Measuring carbon in soil takes a leap forward

Jun 07, 2013

A breakthrough in the agricultural sector's ability to measure soil carbon storage could provide a major boost to their participation in a carbon economy.

Researchers at the Security Laboratory at the University of Sydney have developed an instrument, the soil carbon bench, which can determine carbon levels from much larger samples, with greater accuracy and lower cost, than any existing technology.

The soil carbon bench (SCB) and its first results were presented this week at the International Union of Global Soil Carbon Workshop, held at the University of Wisconsin, Madison. The Faculty of Agriculture and Environment research team consists of Robert Pallasser, Associate Professor Budiman Minasny and Professor Alex McBratney.

"The in Australia has the potential to capture and store in soil. However there is no guarantee that the industry can benefit from the offsets in the current and future carbon economy because until now there has not been a good and efficient way of measuring soil carbon storage with statistical confidence," said Professor McBratney.

PhD researcher Robert Pallasser has been developing an instrument to extract and accurately quantify soil from cores up to a metre in length, which yield samples of 300 to 500 grams of soil for analysis after initial drying.

This video is not supported by your browser at this time.
SCB in action.

"This is a new concept for measuring where it can be extracted from whole soil cores and analysed immediately," said Associate Professor Minasny.

"This is a great advantage over the current method that relies on 'point analyses' of a highly variable quality based on 0.5 gram amounts of soil at a time because current instruments are limited to these miniscule amounts.

The current methods of soil carbon analysis are very labour intensive. To ensure a with elements from all parts of the core, they have to be crushed, homogenised and carefully sampled again. The new method can get an accurate representation of the variability of carbon in soil over space and depth without this costly process.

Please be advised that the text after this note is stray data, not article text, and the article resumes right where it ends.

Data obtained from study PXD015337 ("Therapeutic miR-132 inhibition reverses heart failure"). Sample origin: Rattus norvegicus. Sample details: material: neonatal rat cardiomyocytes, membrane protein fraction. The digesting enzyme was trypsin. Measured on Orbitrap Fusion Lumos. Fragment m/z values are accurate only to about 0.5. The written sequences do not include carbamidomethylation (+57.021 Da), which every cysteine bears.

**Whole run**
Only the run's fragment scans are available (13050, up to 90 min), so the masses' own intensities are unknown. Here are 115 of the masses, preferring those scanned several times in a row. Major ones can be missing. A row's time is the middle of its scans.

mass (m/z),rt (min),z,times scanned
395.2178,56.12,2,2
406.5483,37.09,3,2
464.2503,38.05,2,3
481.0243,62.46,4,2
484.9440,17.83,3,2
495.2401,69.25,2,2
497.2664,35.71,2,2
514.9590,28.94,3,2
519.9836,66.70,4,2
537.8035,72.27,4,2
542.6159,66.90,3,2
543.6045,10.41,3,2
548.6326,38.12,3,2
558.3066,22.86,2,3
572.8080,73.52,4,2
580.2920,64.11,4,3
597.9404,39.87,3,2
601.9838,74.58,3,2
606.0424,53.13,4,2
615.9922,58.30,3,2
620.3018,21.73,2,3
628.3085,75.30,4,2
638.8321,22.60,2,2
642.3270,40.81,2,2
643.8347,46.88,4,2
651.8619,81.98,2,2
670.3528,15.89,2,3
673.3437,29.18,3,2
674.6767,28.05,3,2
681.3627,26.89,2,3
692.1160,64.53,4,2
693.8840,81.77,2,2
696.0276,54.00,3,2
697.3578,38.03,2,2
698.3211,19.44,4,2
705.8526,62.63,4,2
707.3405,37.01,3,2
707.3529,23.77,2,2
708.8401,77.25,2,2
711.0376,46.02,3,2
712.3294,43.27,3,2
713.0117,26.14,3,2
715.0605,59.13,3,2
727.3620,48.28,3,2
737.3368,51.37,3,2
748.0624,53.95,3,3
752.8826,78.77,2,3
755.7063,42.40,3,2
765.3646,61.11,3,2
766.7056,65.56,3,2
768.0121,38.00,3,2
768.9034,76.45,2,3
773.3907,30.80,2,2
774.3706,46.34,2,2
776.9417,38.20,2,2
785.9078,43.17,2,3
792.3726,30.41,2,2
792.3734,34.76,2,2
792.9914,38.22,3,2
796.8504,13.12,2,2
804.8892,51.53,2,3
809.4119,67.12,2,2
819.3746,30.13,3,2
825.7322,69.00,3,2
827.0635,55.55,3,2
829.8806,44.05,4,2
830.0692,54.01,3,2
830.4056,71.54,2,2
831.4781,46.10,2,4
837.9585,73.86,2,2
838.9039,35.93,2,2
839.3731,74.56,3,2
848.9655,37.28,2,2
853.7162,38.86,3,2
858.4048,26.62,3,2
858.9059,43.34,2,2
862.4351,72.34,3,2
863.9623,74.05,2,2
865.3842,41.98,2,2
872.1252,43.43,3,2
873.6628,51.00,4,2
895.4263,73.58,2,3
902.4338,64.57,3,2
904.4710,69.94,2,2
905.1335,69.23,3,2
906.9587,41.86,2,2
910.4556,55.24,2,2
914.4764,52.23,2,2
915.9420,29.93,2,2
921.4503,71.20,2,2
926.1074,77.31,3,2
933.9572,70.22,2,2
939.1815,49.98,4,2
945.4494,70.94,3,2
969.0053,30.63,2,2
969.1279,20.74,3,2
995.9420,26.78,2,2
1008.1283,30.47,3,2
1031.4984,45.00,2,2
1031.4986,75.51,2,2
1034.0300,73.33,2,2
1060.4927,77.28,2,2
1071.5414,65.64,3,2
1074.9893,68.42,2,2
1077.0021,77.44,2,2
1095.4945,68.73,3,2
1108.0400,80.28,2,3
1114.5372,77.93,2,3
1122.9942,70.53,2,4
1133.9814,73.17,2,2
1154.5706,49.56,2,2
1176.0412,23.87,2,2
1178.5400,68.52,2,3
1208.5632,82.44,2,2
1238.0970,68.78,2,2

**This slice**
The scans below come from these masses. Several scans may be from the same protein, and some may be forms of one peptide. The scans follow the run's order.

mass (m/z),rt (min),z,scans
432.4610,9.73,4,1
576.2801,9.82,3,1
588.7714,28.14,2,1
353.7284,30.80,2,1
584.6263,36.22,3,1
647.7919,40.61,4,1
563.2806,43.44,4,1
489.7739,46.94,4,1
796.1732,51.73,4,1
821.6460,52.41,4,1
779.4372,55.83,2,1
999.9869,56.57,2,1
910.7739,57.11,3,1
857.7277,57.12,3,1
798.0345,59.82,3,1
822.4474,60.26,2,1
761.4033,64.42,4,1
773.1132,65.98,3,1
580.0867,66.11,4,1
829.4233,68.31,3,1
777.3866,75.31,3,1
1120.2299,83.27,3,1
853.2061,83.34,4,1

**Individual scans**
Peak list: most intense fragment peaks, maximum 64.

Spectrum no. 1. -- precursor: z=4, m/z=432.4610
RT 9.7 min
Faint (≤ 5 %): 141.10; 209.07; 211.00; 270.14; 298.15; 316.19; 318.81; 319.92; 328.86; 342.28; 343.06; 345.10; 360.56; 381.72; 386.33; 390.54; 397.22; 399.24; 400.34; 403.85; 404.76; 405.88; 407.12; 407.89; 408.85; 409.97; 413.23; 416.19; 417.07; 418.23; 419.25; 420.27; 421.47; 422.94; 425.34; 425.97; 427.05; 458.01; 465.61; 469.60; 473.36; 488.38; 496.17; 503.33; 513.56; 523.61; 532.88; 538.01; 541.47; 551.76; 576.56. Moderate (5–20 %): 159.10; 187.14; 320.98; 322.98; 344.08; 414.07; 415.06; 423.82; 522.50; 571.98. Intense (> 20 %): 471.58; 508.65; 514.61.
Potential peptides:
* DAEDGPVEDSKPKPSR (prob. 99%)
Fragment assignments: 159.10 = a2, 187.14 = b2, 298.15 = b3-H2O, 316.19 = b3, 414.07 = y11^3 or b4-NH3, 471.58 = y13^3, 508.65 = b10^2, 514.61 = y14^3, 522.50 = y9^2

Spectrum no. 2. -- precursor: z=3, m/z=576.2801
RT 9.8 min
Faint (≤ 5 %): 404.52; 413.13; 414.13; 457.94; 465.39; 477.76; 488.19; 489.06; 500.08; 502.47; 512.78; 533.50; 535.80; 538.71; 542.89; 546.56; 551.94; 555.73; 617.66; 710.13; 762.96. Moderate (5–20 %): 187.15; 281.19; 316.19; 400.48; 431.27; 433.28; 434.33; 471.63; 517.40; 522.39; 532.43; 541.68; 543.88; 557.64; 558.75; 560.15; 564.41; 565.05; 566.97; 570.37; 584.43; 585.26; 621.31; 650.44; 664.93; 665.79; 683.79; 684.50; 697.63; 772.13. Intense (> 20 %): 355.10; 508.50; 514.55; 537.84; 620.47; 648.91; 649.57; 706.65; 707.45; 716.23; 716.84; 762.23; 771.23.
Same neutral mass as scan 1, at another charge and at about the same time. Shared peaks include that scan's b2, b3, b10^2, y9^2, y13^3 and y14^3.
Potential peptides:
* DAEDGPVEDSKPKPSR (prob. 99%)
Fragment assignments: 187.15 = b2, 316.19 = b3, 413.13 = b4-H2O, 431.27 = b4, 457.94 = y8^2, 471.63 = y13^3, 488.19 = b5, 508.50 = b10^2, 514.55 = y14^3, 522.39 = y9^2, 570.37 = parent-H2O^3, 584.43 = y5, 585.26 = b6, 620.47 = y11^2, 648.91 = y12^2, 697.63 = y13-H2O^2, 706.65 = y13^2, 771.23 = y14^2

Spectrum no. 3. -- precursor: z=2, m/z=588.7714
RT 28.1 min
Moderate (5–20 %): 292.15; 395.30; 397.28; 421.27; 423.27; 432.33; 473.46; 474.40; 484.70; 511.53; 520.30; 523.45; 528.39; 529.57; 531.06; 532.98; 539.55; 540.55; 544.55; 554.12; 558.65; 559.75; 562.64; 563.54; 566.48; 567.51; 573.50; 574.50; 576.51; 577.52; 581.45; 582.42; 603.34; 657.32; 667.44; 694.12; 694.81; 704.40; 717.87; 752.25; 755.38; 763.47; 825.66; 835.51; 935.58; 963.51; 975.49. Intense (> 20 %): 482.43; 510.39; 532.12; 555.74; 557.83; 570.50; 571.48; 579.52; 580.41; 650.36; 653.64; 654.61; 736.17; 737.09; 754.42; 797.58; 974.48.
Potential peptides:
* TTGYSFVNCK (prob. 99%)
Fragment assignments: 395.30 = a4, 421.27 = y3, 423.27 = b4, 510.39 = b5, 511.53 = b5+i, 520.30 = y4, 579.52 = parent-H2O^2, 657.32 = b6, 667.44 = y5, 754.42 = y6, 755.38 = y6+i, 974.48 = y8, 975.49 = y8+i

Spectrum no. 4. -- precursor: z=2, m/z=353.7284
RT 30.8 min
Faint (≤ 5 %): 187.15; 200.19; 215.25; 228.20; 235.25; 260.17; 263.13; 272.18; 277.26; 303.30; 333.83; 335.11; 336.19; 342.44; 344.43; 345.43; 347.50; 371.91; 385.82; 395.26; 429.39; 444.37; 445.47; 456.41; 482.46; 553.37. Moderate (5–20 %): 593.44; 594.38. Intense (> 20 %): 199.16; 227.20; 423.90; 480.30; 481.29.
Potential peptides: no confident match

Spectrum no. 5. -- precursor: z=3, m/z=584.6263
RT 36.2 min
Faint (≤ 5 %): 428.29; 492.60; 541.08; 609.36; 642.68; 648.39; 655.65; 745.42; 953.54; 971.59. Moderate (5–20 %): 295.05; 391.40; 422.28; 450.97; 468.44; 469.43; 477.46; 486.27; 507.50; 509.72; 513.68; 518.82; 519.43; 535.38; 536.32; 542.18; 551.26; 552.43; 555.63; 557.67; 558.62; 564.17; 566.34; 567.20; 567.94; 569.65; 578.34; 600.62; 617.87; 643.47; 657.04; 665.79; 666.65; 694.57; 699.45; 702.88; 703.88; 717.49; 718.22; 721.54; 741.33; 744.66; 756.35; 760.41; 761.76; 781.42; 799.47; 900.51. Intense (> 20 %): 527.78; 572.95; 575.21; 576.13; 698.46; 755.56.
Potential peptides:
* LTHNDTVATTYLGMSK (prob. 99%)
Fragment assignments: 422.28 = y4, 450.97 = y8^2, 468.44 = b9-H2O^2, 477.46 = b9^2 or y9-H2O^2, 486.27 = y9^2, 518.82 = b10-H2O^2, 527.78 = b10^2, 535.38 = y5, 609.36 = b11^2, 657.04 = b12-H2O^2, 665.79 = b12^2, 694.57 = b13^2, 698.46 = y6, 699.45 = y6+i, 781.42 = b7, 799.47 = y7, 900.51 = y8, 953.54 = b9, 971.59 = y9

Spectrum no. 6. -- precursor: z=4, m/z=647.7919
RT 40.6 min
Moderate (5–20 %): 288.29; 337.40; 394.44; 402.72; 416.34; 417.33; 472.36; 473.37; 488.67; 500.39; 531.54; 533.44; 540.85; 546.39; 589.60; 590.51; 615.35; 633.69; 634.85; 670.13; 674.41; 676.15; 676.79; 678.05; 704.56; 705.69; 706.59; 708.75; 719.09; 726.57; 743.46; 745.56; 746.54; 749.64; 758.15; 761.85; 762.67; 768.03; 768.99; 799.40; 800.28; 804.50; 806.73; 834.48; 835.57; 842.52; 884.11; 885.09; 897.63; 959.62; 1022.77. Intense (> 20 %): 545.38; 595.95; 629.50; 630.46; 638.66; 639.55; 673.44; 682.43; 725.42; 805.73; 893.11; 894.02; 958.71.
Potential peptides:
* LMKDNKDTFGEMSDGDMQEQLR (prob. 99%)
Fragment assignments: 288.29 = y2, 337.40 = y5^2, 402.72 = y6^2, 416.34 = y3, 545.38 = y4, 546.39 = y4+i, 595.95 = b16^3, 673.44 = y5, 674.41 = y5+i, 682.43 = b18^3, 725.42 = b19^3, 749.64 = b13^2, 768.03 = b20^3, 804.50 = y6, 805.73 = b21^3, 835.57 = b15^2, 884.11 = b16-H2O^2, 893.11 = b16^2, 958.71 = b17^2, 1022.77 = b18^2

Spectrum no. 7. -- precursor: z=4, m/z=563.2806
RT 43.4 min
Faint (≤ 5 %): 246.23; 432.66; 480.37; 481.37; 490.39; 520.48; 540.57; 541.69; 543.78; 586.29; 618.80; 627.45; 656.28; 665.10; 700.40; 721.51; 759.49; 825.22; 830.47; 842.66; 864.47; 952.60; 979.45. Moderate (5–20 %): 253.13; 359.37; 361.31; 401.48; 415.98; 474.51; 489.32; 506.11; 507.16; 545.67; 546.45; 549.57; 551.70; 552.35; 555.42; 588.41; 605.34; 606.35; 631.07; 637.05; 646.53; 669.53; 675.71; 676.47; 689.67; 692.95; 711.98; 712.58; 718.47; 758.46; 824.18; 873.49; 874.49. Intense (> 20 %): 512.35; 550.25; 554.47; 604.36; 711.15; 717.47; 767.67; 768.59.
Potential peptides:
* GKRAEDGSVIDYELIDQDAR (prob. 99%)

Capturing carbon in soil or sequestration has been held back by the absence of an easy to use and reliable method. Sequestration promises major environmental benefits from capturing carbon which also, by increasing the organic matter in the soil, improves productivity and resistance to land degradation.

"To pursue sequestration and the participation of farmers in a carbon market successfully we need cost-effective, accurate measurements of in soil so the potential for this technology is exciting," said Robert Pallasser.

The researchers plan to continue field testing the SCB while working on automating its components.

Explore further: Hydrology affects carbon storage potential of prairie potholes

add to favorites email to friend print save as pdf

Related Stories

Farming commercial miscanthus

Aug 31, 2011

An article in the current issue of Global Change Biology Bioenergy examines the carbon sequestration potential of Miscanthus plantations on commercial farms.

Recommended for you

More, bigger wildfires burning western US, study shows

8 hours ago

Wildfires across the western United States have been getting bigger and more frequent over the last 30 years – a trend that could continue as climate change causes temperatures to rise and drought to become ...

User comments : 0

More news stories

There's something ancient in the icebox

Glaciers are commonly thought to work like a belt sander. As they move over the land they scrape off everything—vegetation, soil, and even the top layer of bedrock. So scientists were greatly surprised ...

Clean air: Fewer sources for self-cleaning

Up to now, HONO, also known as nitrous acid, was considered one of the most important sources of hydroxyl radicals (OH), which are regarded as the detergent of the atmosphere, allowing the air to clean itself. ...

China says massive area of its soil polluted

A huge area of China's soil covering more than twice the size of Spain is estimated to be polluted, the government said Thursday, announcing findings of a survey previously kept secret.

Hackathon team's GoogolPlex gives Siri extra powers

(Phys.org) —Four freshmen at the University of Pennsylvania have taken Apple's personal assistant Siri to behave as a graduate-level executive assistant which, when asked, is capable of adjusting the temperature ...

Better thermal-imaging lens from waste sulfur

Sulfur left over from refining fossil fuels can be transformed into cheap, lightweight, plastic lenses for infrared devices, including night-vision goggles, a University of Arizona-led international team ...